Church & Society

Environmental Justice

Katie Crise (right) holds a lantern lit by a solar powered lamp during the General Conference Climate Vigil at Oregon Convention Center Plaza in Portland. The vigil was held to call attention to climate change during the meeting of The United Methodist Church's top legislative body. Photo by Mike DuBose, UMNS.
Katie Crise (right) holds a lantern lit by a solar powered lamp during the General Conference Climate Vigil at Oregon Convention Center Plaza in Portland. The vigil was held to call attention to climate change during the meeting of The United Methodist Church's top legislative body. Photo by Mike DuBose, UMNS.

As revealed through the creation story of the Bible, humankind has struggled from our earliest days to live in right relationship with the created world, with each other and with God. God’s vision of shalom invites all of creation to know wholeness and harmony and yet too often we have treated creation simply as a resource for humankind’s use.

“All creation is the Lord’s, and we are responsible for the ways in which we use and abuse it. Water, air, soil, minerals, energy resources, plants, animal life, and space are to be valued and conserved because they are God’s creation and not solely because they are useful to human beings.”     — United Methodist Social Principles ¶ 160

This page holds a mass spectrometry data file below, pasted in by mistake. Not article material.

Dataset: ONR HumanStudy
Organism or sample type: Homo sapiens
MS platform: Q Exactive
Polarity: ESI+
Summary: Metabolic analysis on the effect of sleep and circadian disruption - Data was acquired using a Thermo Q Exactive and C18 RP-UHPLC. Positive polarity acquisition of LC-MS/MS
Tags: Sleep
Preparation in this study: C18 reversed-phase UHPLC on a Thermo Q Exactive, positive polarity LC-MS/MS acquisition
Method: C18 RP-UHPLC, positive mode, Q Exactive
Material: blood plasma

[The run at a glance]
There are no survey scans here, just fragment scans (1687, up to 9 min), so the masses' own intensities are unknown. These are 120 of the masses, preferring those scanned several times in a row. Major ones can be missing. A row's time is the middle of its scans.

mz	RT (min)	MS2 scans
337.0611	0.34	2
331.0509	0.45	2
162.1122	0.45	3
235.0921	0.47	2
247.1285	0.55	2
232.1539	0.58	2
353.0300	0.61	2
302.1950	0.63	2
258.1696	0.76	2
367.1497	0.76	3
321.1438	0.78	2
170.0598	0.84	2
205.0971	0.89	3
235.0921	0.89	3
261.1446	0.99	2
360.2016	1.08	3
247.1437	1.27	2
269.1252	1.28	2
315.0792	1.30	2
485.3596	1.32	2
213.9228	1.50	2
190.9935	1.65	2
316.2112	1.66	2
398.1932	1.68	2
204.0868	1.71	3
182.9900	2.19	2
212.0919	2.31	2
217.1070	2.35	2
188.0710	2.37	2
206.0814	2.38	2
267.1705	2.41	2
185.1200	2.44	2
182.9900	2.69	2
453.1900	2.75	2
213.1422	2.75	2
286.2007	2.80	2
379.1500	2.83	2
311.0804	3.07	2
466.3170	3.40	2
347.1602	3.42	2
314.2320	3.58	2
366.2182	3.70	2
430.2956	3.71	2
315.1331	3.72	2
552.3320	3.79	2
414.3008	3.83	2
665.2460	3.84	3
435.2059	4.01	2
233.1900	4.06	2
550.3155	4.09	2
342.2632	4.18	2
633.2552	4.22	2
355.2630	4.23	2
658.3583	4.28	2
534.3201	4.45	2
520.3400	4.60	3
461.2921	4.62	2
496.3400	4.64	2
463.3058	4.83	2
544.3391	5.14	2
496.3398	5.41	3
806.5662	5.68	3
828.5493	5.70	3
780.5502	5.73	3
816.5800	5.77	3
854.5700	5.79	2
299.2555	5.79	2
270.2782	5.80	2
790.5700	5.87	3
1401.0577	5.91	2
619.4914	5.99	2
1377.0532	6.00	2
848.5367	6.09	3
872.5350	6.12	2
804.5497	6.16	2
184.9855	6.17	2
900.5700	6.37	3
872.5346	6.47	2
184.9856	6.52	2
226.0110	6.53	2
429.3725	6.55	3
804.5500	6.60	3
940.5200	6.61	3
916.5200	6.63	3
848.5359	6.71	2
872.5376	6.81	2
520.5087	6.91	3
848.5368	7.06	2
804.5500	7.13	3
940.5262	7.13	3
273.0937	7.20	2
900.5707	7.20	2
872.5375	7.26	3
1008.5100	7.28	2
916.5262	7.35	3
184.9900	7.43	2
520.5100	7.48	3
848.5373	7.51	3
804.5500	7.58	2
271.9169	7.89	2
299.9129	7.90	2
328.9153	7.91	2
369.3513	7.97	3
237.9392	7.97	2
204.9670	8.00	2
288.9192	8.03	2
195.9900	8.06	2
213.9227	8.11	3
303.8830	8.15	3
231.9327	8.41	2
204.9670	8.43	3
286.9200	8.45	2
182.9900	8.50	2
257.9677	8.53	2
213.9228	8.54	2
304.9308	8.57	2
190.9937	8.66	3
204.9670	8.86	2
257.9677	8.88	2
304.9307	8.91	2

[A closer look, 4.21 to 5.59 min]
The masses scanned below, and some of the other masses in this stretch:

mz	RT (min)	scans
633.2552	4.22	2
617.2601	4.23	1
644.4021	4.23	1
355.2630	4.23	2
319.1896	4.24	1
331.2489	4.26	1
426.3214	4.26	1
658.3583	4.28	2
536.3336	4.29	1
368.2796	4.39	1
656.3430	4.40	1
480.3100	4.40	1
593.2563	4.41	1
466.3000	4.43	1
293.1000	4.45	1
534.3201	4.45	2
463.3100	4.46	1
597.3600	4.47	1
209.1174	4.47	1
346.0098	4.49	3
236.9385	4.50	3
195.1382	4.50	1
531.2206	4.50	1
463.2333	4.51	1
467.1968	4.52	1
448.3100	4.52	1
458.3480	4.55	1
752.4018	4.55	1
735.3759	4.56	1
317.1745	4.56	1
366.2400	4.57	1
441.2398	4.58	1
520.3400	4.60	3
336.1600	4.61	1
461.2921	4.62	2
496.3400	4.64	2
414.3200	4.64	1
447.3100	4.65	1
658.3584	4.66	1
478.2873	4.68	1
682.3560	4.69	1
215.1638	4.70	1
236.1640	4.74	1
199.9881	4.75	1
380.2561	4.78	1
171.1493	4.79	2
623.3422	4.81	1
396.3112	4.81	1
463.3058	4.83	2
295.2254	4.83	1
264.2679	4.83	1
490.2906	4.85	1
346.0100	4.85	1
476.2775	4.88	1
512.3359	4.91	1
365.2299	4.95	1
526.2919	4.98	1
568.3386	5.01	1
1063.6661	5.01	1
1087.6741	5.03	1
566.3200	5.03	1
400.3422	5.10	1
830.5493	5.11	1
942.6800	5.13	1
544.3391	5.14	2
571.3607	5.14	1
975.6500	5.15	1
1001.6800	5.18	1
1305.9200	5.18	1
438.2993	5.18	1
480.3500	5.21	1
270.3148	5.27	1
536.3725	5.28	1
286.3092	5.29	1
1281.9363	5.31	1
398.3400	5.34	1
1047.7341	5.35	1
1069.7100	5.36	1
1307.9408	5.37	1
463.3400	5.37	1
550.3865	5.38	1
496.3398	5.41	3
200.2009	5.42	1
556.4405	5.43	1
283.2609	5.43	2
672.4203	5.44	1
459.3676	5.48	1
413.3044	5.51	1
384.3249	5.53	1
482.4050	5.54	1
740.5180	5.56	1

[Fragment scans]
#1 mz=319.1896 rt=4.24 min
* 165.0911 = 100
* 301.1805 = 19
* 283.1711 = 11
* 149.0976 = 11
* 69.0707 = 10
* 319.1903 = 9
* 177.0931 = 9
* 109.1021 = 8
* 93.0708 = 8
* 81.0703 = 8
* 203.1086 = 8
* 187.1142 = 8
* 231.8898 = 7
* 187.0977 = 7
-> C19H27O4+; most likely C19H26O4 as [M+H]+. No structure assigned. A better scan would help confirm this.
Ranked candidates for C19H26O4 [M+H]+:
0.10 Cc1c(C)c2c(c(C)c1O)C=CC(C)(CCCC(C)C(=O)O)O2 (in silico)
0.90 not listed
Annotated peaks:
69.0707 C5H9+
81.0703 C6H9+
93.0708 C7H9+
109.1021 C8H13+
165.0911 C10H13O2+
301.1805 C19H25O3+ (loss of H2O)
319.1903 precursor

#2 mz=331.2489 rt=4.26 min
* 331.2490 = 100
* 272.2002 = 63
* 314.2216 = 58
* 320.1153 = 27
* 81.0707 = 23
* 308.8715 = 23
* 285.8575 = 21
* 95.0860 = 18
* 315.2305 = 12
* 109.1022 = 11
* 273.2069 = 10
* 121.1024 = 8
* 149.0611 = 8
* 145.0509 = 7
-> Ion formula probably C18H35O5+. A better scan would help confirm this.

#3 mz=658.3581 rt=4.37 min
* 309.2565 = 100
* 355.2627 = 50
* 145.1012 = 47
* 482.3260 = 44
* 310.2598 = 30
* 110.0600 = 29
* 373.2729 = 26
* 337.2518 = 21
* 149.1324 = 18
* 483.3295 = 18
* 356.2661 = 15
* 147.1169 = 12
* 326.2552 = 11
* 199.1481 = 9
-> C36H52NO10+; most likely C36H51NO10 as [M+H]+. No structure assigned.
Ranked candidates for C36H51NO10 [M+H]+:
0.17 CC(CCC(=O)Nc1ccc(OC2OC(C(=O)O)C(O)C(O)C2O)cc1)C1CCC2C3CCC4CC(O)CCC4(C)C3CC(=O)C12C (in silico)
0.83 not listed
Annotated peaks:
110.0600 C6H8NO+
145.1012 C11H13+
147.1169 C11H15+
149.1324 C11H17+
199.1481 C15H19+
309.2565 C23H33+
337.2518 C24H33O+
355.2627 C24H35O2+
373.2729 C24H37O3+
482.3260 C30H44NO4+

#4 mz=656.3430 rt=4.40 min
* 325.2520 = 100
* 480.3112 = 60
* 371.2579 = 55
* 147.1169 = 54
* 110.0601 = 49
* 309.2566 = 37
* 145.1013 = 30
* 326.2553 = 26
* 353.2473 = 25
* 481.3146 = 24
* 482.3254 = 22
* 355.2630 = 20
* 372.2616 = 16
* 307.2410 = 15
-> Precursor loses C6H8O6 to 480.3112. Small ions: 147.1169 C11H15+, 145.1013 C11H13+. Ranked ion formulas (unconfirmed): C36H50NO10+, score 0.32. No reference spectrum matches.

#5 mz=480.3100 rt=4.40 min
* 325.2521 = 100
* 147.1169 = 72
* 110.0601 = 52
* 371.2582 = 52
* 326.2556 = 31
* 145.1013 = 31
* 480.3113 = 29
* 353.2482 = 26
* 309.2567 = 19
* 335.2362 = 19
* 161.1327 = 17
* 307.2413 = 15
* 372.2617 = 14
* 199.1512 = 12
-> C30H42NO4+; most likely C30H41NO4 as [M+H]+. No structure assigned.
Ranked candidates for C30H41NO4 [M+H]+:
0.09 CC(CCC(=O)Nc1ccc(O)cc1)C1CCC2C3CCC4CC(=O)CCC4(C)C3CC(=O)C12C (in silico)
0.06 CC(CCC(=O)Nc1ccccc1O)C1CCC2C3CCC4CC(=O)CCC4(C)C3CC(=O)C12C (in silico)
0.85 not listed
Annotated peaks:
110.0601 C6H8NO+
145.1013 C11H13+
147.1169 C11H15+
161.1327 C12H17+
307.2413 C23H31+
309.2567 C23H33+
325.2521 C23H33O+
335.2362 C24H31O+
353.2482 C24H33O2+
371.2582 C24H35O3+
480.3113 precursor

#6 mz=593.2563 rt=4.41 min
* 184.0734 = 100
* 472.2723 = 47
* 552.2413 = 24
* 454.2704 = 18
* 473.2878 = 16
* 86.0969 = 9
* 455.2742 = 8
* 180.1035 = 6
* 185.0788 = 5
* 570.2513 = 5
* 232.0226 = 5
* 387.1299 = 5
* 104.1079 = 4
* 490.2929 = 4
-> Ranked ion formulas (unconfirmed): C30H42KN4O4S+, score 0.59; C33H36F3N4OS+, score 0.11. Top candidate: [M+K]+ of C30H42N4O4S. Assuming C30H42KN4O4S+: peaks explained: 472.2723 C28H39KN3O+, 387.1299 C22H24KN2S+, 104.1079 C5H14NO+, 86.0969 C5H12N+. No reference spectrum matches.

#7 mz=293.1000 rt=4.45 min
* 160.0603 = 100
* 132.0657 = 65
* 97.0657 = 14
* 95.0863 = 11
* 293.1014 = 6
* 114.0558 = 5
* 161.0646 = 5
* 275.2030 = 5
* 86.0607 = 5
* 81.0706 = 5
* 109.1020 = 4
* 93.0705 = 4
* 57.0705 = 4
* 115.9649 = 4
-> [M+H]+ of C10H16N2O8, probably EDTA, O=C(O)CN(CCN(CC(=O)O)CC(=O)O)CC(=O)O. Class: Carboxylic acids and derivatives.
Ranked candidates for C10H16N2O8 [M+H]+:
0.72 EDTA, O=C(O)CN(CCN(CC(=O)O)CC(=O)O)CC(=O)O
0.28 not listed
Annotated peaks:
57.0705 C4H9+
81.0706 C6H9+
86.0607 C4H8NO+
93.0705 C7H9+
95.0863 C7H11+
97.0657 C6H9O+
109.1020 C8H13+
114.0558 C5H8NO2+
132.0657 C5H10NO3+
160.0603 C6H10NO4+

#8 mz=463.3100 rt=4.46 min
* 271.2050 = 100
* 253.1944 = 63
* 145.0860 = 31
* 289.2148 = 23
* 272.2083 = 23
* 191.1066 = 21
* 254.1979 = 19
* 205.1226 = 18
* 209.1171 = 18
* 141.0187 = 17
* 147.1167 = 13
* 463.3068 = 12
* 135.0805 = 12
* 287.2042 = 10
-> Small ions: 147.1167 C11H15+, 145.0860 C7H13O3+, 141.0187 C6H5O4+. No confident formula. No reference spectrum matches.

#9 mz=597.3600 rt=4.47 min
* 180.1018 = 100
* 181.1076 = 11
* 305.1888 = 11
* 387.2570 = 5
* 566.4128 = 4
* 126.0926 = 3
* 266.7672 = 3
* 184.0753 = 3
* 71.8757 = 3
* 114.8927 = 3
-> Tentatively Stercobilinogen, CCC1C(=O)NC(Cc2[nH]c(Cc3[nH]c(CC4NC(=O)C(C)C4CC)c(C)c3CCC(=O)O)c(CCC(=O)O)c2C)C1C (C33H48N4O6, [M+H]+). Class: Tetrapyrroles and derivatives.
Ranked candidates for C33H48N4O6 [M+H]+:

Today, we understand more deeply than ever before, the profound consequences of our failure to serve as caretakers of God’s creation. Ecological crises and extreme poverty are a reflection of our inability to share the abundance God has entrusted to our care. Ever-expanding scientific knowledge helps us better understand and informs our response to challenges ranging from the health impacts of environmental toxins to the threats posed by climate change.

United Methodists are called to a ministry of reconciliation between God, humankind and creation. In and alongside frontline communities experiencing environmental injustices, we are participating in God’s healing of creation. Through acts of personal, social and civic righteousness, United Methodists are modeling a new lifestyle and advocating for God’s people and God’s planet so that all God’s children can share in the goodness of Creation.